A generic monitor not specifically designed for photography isn’t going to deliver the colour quality we seek. Processing images on the BenQ SW271 gives the user a stunningly vivid colour range.
O2 Xda Atom Exec
- Compact design, Push email, Speed and performance improvements, Media application
- Not 3G, Not many improvements over the original, Below average camera
The Atom Exec on its own is an excellent and compact smart phone packed full of features. If you already own the original, it's not worth an upgrade, but otherwise, this comes highly recommended.
Price$ 1,229.00 (AUD)
The O2 Xda Atom Exec is an upgrade to the original XDA Atom. The improvements may be minor, but the Atom Exec addresses the biggest failings of its predecessor - speed and performance - ensuring this is an impressive and compact smart phone.
The Atom Exec updates are on the whole fairly minor, but nonetheless very important. The Exec, just like the original XDA Atom, runs on the Windows Mobile 5 operating system with the added benefit of the messaging and security feature pack - this includes a feature called 'push email' which adds to an already robust features list. Push email delivers any new email messages to the phone just like a normal SMS message, without the need for repeatedly logging on. This means you are able to receive emails wherever you are. The push email system is identical to that previously seen on the HP iPAQ rw6828.
Owners of the original XDA Atom can download and install the messaging and security feature pack, so we don't feel there's a need to upgrade for this particular reason alone. What might entice you to update however are the internal improvements - the Atom Exec is powered by a 520MHz Intel Xscale processor and 192MB of ROM, a far cry from the previous 416MHz processor and 128MB ROM. Where the previous Atom was slow, sluggish and struggled with switching between multiple applications, the Exec is much quicker. It still isn't the speediest smart phone on the market, but it's not slow by any means.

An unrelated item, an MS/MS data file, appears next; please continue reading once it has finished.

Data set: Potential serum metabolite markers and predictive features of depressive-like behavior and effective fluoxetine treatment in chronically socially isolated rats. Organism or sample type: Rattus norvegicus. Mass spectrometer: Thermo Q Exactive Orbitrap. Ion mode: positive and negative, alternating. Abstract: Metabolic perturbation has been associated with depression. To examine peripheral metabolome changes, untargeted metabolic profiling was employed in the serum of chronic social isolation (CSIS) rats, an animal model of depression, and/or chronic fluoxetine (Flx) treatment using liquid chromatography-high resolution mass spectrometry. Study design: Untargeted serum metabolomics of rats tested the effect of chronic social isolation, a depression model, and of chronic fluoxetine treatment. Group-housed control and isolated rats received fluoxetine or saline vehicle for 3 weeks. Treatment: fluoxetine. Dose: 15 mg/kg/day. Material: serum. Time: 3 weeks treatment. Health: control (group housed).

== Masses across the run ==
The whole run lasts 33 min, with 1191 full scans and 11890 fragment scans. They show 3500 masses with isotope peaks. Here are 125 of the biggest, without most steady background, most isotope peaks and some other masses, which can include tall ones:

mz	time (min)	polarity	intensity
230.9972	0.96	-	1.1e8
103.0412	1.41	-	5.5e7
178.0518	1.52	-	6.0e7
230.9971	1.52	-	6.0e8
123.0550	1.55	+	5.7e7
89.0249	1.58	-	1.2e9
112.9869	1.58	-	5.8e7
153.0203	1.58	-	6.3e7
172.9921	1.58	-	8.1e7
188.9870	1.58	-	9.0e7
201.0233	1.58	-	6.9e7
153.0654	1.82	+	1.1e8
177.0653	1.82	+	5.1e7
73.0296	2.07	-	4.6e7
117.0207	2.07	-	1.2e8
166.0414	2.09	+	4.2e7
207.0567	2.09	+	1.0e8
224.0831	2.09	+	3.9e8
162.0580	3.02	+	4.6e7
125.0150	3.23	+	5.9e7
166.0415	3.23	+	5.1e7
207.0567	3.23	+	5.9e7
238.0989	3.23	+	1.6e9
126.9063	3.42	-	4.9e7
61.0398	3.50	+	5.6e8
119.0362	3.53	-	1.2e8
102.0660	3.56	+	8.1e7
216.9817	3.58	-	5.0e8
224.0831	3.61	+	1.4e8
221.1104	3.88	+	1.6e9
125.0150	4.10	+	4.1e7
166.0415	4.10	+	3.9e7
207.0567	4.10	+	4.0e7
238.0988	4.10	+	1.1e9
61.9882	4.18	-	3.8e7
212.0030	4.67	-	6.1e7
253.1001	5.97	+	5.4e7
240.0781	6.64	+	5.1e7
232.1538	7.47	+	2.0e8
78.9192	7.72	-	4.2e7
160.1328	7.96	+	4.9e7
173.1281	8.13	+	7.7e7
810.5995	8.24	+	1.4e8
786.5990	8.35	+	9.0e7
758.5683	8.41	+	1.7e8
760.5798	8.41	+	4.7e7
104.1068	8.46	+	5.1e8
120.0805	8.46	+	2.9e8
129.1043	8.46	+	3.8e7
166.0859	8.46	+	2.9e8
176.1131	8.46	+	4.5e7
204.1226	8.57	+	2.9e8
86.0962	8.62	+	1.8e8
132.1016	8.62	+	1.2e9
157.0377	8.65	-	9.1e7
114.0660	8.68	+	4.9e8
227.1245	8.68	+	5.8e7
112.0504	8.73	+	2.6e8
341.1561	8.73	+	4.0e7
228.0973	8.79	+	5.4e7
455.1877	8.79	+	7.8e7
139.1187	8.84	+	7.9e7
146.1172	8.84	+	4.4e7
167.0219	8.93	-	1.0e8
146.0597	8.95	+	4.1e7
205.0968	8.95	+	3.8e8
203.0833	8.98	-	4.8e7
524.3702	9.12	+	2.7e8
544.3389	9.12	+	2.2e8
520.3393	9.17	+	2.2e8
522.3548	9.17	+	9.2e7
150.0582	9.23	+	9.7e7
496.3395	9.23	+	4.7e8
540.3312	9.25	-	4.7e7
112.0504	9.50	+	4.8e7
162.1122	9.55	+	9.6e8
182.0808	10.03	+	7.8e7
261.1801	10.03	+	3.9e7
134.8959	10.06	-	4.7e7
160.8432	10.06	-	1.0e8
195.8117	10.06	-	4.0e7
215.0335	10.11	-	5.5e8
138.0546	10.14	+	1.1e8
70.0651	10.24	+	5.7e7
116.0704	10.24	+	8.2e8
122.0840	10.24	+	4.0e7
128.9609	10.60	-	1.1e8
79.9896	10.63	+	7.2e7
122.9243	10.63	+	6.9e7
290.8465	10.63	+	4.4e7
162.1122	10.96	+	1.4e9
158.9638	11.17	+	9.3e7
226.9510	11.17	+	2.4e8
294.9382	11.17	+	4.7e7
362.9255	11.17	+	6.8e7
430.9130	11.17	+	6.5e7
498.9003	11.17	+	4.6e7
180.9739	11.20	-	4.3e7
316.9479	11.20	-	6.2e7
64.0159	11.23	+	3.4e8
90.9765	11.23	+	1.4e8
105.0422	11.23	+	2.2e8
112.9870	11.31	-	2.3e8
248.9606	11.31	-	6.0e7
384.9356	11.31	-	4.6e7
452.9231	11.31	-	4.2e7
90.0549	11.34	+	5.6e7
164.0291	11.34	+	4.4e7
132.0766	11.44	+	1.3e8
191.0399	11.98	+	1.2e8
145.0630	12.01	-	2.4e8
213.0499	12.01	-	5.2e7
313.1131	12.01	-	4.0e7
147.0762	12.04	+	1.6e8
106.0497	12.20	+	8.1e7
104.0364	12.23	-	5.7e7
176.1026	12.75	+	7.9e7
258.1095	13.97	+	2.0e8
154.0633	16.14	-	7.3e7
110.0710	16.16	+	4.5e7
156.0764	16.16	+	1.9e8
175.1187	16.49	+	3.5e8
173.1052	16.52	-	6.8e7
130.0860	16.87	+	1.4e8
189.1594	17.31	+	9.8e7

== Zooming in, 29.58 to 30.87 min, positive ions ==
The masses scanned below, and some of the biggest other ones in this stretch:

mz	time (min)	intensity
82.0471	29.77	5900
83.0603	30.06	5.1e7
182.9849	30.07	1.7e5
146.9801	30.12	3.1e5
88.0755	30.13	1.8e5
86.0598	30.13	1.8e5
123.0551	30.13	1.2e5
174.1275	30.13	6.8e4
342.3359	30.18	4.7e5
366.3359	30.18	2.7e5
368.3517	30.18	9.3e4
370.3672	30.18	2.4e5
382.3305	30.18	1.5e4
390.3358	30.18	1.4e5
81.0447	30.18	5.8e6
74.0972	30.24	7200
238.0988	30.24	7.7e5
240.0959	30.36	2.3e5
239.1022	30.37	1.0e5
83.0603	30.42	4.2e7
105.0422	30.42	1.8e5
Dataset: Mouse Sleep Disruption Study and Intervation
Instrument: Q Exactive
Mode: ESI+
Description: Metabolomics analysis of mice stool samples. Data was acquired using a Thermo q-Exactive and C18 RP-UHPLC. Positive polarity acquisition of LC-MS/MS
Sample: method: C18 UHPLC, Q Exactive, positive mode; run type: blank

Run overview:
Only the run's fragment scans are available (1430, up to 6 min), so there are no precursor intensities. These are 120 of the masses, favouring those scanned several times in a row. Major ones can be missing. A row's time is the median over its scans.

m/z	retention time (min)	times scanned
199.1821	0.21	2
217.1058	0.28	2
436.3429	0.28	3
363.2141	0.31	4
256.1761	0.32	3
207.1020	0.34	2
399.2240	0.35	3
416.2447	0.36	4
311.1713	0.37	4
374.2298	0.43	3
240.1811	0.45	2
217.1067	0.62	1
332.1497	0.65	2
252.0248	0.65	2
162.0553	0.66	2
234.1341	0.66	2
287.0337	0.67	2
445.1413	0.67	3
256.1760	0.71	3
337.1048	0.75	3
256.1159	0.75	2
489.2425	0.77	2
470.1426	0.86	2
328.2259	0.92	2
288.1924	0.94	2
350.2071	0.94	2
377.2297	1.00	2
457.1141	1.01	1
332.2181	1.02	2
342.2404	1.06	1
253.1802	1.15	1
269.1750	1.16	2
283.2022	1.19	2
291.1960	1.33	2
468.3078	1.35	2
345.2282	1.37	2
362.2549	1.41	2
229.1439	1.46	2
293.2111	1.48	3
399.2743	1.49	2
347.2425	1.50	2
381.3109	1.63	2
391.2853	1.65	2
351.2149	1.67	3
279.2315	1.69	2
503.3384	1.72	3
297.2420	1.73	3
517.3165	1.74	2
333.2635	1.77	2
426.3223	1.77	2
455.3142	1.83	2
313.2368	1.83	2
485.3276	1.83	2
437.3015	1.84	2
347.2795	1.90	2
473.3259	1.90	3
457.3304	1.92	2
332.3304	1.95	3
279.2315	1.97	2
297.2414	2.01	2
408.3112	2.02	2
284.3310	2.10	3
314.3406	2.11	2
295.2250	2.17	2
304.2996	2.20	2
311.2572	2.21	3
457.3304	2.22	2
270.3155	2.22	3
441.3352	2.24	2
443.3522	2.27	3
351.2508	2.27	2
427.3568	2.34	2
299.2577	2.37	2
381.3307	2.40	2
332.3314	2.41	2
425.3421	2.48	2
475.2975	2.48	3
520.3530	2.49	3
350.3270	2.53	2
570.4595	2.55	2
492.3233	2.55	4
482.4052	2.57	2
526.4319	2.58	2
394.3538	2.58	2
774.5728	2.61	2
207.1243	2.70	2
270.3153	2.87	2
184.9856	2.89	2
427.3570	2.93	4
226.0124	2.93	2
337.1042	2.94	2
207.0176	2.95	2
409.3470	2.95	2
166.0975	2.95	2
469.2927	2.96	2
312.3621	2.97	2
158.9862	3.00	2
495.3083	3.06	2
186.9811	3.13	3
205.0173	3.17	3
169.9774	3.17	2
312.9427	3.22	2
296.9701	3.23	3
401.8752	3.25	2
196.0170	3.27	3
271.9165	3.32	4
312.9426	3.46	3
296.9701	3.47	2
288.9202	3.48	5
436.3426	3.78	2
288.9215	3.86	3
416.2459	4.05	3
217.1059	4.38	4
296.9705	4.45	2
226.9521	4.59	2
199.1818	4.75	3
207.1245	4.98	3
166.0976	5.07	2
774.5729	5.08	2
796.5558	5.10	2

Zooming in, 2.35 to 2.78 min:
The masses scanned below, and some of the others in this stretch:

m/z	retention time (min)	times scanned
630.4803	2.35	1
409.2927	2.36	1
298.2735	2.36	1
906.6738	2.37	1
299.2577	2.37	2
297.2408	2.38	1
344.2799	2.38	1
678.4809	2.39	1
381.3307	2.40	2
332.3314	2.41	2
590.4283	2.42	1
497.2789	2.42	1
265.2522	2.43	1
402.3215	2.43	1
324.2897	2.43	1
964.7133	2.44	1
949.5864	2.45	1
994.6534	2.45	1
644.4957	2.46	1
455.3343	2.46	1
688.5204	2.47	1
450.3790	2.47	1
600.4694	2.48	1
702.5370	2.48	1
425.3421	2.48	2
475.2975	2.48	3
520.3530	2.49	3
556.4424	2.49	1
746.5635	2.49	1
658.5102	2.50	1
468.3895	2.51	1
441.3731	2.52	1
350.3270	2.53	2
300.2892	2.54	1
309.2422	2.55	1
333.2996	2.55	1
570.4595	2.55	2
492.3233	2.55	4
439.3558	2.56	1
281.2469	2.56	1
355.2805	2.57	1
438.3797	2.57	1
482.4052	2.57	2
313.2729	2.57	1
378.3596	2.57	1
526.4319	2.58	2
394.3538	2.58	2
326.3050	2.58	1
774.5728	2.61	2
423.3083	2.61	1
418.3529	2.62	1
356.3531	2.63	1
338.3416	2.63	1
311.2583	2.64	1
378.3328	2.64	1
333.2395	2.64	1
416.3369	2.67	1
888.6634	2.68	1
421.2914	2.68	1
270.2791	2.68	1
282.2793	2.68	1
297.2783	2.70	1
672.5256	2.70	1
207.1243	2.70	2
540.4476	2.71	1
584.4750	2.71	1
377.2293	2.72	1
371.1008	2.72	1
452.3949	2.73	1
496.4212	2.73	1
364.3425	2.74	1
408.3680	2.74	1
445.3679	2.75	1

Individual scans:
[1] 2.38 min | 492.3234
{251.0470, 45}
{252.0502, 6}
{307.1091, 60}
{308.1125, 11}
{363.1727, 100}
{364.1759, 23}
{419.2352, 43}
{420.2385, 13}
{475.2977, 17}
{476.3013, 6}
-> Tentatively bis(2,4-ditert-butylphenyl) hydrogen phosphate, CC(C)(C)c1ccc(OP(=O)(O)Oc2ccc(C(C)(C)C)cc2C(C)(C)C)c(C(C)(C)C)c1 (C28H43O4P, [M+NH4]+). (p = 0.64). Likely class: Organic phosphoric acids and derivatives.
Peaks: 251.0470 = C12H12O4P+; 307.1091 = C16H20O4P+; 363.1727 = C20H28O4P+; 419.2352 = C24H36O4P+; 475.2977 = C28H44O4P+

The other main addition to the Atom is O2's Media Plus application. This is a music player, FM radio, picture viewer and video player all in one. It's almost identical to Windows Media Player, and is very easy to use. A status bar at the bottom contains all the playback buttons, as well as quick access to the impressive 10-band equaliser - one of the most comprehensive we've seen on a smart phone. Also packaged with the Exec are Jeyo Mobile Extender and SMS Backup, CodeWallet Pro 5 and WorldMate 2005 applications.
The only difference in the exterior is the casing - the original XDA Atom used a glossy covering which attracted unwanted fingerprints and smudges, but the Exec uses a more subtle approach with a matte black finish. The rest of the exterior is basically the same, with the front housing a 5-way navigational pad, answer and end call keys, and two dedicated shortcut keys for start and mail. Above this is a high quality 2.7-inch LCD touch screen that works well for general use, but is very difficult to read in any sort of sunlight. Even on an overcast day, we had problems viewing the screen.
At the bottom of the unit is a standard USB connection used for synchronising and charging, as well as a headphone jack. Unfortunately the headphone jack is a 2.5mm and not the standard 3.5mm, so you'll need to purchase an adapter should you wish to use a regular set of headphones. There's also volume controls on the left hand side, and dedicated buttons for the camera and voice recording on the right.
The Exec is well equipped with connectivity options and these include native Wi-Fi (802.11b), Bluetooth and infrared. As with all Windows Mobile 5 devices, these options can be easily managed using the wireless manager, which displays the status of each function - phone, GPRS, Bluetooth and Wireless LAN - and enables you to turn each of them on and off to preserve battery life. We were a little disappointed that the Exec doesn't offer 3G support though, as this would have been an ideal upgrade.
The rest of the Exec's features are identical to the original XDA Atom, including a 2 megapixel camera with self-portrait mirror and flash. The quality of pictures it produces is fairly standard for a two megapixel phone camera - good enough for happy snaps, but not enough detail for regular photography. The Exec also includes the standard array of software with Pocket Word, Excel, Outlook and Internet Explorer all included.
As a standard mobile phone, we had no major complaints about the call quality although there is still a slight echo during voice calls. The Exec also includes a number of call specific features such as accept/ignore, voicemail, a hands-free speakerphone, hold, conference call and mute. According to O2, battery life is rated at up to 150 hours of standby time and 5.5 hours of talk time. These figures are fairly respectable and we found they weren't far off the mark, having to charge the handset every two nights or so with moderate usage.
If you already own the XDA Atom there's not enough reason to consider an upgrade, but as it stands the Xda Atom Exec combines a compact and lightweight form, elegant styling and a great features list to produce an excellent all-round smart phone.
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